What we have instead of a neatly-wrapped narrative metaphor to help codify the first portion of the book is instead a series of essays, chosen by editor Bert Terpstra, and written concurrently with Conquest of Abundance. Essay subjects present the range of Feyerabend’s current interests, ranging from “Realism and the History of Knowledge” to “Aristotle,” “Universals as Tyrants and Mediators” and “Art as a Product of Nature as a Work of Art.” These works serve as artifacts—glimpses of where Feyerabend had gone, and some idea of maybe where he “was going” with the unfinished manuscript. Even the most mildly curious human could find pet loves and erudite references to latch onto. For me, the no less than four references to Halton Arp (the once-renowned astronomer and professor who questioned the “pure mathematics” of quantum physics as applied to large mechanical systems and found himself exiled from the North American university system) served as a foundation for my interests. Yet to say that Conquest speaks to an abundance of fields does not mean that it serves a broad audience. Those who find comfort in the predictability of their chosen reality, their chosen field, will not relate; those who find predictable results occurring with increasing frequency throughout their careers and pause at night to wonder “What Am I Missing Here?” will discover a gold mine in Feyerabend’s reasoning, as did earlier review writers and those who extensively cite Feyerabend’s work.
Previous Reviews and Conclusions
“Feyerabend bemoans the uncritical acceptance of precise concepts and rules that, if followed slavishly, may appear to be the only representations of thought” writes Mark Tadajewski, a research student at the University of Leicester. A writer from Princeton asks, “What audience does this author constitute for himself, as intended target? An educated audience [though] Feyerabend wears his learning lightly….The conquest in the end is a sham conquest, an illusory victory for the forces of abstracting intellect.” Conquest of Abundance does not rebuke science. In fact, Feyerabend reminds us at turns of great accomplishments that have come of science. Nor does Feyerabend attack the reasoning of historical figures with whom he apparently disagrees (or, more often, in whose proclamations he finds contradictions). Rather, he takes issue with a general historical trend that leads to greater generalizations (abstractions) in our perception (our making) of the world around us. “Early Chinese thinkers,” says Paul Feyerabend, “had taken empirical variety at face value. They had favored diversification and had collected anomalies instead of trying to explain them away” (165). As with the Babylonians studying lunar eclipses—those phenomenal exceptions to the rule of a routine, predictable, and hegemonic universe—Feyerabend finds in empirical anomalies and the apparently useless glitches that researchers trim like statistical fat at the outer limits of Bell’s curve, a view of an abundant world, and one that leads to leaps in scientific, cultural, and in fact human progress.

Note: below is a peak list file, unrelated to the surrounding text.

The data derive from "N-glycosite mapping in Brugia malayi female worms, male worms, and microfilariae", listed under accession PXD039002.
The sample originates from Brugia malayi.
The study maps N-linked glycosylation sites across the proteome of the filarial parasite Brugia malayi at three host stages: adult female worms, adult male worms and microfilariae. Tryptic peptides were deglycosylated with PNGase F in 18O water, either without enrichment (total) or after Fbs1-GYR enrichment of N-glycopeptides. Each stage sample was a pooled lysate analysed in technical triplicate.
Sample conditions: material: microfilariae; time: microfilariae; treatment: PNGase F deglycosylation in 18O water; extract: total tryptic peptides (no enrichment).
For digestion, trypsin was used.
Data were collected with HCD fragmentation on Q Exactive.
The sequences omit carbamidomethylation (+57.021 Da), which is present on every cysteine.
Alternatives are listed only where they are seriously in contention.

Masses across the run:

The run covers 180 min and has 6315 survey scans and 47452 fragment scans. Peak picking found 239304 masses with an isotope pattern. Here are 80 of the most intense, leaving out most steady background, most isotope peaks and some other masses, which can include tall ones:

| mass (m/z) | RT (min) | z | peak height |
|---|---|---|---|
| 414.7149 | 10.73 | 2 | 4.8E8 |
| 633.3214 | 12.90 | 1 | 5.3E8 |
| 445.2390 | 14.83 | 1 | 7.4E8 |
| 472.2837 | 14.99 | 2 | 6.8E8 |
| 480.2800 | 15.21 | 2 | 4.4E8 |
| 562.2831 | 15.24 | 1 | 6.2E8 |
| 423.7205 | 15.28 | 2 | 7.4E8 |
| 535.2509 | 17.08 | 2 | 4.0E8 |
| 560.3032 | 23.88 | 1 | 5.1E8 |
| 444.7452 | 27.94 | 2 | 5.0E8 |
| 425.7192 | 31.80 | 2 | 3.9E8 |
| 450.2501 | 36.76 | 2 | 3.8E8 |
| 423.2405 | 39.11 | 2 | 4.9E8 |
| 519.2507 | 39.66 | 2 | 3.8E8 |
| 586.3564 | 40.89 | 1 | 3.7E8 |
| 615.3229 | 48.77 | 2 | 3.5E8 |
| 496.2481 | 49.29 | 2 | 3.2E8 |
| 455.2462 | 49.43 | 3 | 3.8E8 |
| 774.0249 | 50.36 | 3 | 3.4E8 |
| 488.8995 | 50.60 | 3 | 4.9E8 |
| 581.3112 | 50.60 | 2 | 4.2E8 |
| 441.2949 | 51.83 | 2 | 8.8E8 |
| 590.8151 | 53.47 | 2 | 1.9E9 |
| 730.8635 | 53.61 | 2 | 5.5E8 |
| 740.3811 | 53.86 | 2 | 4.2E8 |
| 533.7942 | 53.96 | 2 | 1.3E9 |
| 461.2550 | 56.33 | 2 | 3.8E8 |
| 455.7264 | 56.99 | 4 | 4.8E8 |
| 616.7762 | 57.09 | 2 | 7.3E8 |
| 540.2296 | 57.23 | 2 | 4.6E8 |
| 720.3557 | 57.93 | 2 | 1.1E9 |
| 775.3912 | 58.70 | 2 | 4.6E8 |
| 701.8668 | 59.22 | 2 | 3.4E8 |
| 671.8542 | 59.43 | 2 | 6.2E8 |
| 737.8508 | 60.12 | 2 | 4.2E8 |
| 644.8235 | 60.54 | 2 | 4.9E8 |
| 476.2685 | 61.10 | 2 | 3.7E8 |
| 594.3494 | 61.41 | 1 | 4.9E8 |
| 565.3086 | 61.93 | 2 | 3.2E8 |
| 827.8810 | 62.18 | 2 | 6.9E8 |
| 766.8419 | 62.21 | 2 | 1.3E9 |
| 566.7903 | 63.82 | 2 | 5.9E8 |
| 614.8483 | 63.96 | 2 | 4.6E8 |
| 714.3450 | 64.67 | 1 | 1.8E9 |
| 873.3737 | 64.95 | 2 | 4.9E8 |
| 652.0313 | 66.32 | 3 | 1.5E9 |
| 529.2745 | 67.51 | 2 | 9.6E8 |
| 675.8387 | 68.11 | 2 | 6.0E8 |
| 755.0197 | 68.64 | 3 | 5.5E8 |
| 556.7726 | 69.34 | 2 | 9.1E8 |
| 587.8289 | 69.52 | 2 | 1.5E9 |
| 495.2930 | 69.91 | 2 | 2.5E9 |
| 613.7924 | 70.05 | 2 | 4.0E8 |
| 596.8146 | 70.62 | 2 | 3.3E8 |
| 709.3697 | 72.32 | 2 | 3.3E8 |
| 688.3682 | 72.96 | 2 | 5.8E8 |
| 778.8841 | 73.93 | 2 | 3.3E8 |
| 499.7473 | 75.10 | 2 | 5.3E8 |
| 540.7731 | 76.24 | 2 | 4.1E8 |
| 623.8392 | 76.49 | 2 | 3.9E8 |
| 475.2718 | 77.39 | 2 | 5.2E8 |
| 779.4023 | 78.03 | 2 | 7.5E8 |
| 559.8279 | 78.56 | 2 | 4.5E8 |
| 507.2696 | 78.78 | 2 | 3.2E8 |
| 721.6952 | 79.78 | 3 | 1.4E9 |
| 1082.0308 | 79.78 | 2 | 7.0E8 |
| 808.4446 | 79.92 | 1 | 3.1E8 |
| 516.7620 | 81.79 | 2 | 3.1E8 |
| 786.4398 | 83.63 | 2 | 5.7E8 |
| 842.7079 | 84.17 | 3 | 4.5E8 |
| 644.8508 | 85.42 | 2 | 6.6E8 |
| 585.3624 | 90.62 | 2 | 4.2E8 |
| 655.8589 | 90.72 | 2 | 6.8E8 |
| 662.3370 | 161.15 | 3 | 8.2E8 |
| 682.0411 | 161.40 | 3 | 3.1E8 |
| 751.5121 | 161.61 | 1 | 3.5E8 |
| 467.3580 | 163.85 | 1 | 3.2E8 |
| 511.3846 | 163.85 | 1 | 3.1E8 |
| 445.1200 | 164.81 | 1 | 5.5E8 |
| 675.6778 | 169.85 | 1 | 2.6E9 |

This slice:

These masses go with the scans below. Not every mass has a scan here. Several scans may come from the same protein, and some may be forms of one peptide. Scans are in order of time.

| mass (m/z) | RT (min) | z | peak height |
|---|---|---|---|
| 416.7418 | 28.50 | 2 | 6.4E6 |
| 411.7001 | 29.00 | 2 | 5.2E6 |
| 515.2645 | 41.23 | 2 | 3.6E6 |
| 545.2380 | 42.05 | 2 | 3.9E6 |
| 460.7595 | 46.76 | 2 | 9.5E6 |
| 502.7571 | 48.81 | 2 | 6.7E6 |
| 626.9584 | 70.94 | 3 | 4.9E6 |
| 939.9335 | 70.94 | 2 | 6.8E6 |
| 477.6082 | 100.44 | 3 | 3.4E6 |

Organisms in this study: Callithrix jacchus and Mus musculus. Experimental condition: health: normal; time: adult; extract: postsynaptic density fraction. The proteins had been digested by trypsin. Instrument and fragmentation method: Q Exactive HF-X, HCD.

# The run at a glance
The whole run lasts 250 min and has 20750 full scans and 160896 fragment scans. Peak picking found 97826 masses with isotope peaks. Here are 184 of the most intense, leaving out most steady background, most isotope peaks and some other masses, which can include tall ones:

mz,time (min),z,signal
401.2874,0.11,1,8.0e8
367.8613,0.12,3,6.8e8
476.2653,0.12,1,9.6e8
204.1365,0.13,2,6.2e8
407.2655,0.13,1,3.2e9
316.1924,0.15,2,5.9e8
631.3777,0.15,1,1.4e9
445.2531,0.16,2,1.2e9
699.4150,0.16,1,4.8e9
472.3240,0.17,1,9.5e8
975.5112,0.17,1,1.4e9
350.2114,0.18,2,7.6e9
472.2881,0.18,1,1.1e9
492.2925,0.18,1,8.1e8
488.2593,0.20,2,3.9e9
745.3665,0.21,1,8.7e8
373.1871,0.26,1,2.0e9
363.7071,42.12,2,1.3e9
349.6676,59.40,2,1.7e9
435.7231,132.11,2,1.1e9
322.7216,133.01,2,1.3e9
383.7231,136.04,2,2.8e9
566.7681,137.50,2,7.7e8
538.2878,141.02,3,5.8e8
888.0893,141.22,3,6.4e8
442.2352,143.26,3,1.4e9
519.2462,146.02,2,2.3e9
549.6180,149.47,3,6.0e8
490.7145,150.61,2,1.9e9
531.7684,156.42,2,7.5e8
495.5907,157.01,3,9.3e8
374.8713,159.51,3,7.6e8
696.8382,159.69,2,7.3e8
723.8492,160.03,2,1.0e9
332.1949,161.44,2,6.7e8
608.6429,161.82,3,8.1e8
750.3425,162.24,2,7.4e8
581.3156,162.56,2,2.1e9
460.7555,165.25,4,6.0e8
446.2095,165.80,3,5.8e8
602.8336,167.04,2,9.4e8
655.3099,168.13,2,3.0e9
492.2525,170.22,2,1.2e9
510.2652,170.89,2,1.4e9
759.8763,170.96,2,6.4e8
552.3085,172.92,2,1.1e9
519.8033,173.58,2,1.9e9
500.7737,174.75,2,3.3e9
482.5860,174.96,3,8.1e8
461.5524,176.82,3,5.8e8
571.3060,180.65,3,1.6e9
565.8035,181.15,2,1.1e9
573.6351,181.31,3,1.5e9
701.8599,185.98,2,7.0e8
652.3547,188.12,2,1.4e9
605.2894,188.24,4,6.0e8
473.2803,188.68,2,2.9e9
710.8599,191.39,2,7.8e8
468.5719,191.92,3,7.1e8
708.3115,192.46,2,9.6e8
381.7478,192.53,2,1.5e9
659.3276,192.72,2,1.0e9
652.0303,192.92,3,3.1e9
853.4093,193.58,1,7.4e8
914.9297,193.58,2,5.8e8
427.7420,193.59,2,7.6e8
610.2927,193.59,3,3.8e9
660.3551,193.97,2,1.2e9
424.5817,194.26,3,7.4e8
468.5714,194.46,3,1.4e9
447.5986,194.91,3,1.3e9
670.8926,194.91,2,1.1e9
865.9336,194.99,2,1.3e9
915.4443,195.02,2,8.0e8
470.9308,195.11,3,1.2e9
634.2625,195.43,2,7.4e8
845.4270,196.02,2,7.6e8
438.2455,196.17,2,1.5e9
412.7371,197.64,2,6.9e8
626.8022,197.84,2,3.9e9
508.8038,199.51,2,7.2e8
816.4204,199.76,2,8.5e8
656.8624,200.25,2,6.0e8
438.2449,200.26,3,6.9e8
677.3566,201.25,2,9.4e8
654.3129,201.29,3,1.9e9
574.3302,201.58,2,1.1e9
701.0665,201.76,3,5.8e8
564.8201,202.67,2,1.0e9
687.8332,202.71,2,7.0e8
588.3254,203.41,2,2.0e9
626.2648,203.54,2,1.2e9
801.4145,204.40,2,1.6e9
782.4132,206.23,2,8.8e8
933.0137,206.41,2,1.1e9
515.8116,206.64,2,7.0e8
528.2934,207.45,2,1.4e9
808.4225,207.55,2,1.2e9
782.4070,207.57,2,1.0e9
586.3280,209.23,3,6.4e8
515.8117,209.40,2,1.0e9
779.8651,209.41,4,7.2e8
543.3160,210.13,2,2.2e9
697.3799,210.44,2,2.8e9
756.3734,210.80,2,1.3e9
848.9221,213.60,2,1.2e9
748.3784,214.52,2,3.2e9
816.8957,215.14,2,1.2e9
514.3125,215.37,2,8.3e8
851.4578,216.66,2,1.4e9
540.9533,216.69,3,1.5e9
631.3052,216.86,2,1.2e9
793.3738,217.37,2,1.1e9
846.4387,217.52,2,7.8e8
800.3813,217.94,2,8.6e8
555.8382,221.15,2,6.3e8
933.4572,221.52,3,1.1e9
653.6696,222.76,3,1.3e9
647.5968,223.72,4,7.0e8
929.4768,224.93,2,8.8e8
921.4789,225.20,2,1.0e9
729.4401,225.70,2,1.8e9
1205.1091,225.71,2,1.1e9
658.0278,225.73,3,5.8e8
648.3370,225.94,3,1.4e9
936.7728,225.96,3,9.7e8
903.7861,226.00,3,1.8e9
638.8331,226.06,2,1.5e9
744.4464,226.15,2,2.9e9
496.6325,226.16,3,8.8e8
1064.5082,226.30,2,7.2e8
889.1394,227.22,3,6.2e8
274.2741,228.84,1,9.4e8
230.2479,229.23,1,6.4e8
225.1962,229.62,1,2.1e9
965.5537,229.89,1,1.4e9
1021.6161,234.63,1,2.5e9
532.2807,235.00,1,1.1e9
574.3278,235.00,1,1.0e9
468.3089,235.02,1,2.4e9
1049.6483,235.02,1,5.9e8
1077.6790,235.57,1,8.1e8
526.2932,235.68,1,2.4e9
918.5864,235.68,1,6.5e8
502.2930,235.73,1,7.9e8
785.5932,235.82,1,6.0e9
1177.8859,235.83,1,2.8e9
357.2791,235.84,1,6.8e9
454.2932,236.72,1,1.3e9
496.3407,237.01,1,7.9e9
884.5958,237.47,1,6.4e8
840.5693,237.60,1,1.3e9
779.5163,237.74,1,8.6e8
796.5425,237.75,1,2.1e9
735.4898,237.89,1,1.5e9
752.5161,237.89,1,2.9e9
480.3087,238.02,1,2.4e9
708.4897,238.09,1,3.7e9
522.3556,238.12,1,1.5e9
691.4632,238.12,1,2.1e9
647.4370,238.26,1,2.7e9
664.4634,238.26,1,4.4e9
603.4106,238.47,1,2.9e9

The title of a popular book (1982) by Douglas Adams, a frequent cross-reference with Feyerabend along with Buckminster Fuller, Robert Anton Wilson, Erwin Schroedinger, George Carlin, and a range of other recent “philosophers.”
 The Argentinean author Jorge Luis Borges posed a similar critique of literary analysis in “Pierre Menard, Author of Don Quixote” by presenting an author who intended to re-write Cervantes’ Don Quixote in the 20th Century. What circumstances, we ask, would lead an author to write those exact words in the postmodern world? The implication of Borges (and of Feyerabend) is that we posit comfortable, well-suited meaning to our analysis, whether that analysis is of literature, cultures, or natural phenomena.
 Halton Arp continues his research in Germany at the Max Planck Institute. Arp’s book Seeing Red questions specifically the “leap of faith” that leads from the mundane appearance of red-shifted stellar bodies to the exotic assumption of “singularity” and the big bang (often capitalized as “Big Bang” among the true believers). In an email discussion with Eric J. Lerner, author of the more accessible The Big Bang Never Happened, he and I realized that while most “common” people see numbers as adjectives (ten cows, five apples, etc.) “pure mathematicians” often view numbers as NOUNS, things that actually exist as entities unto themselves, as did the mystics of ancient Greece, Pythagoras among them. We’re not off point here. Communication, even communication regarding something so absolute as whole numbers, breaks down when worldviews become so dogmatic, so rigid, that researchers will sooner entertain exotic, un-provable, and often useless notions such as singularity and string theory than to acknowledge more practical, applicable ideas that break fundamentally from the popular tide of thought and correspondent grant dollars.
 “HOT on the Limits of Organization Theory.” Ephemera Reviews: Critical Dialogues on Organization. <ephemeraweb.org/journal/4-1/4-1tadajewski.pdf>.
 Bas C. van Fraassen, “The Sham Victory of Abstraction: Review of Feyerabend, Conquest of Abundance.” Times Literary Supplement 5073: June 23, 2000, 10-11.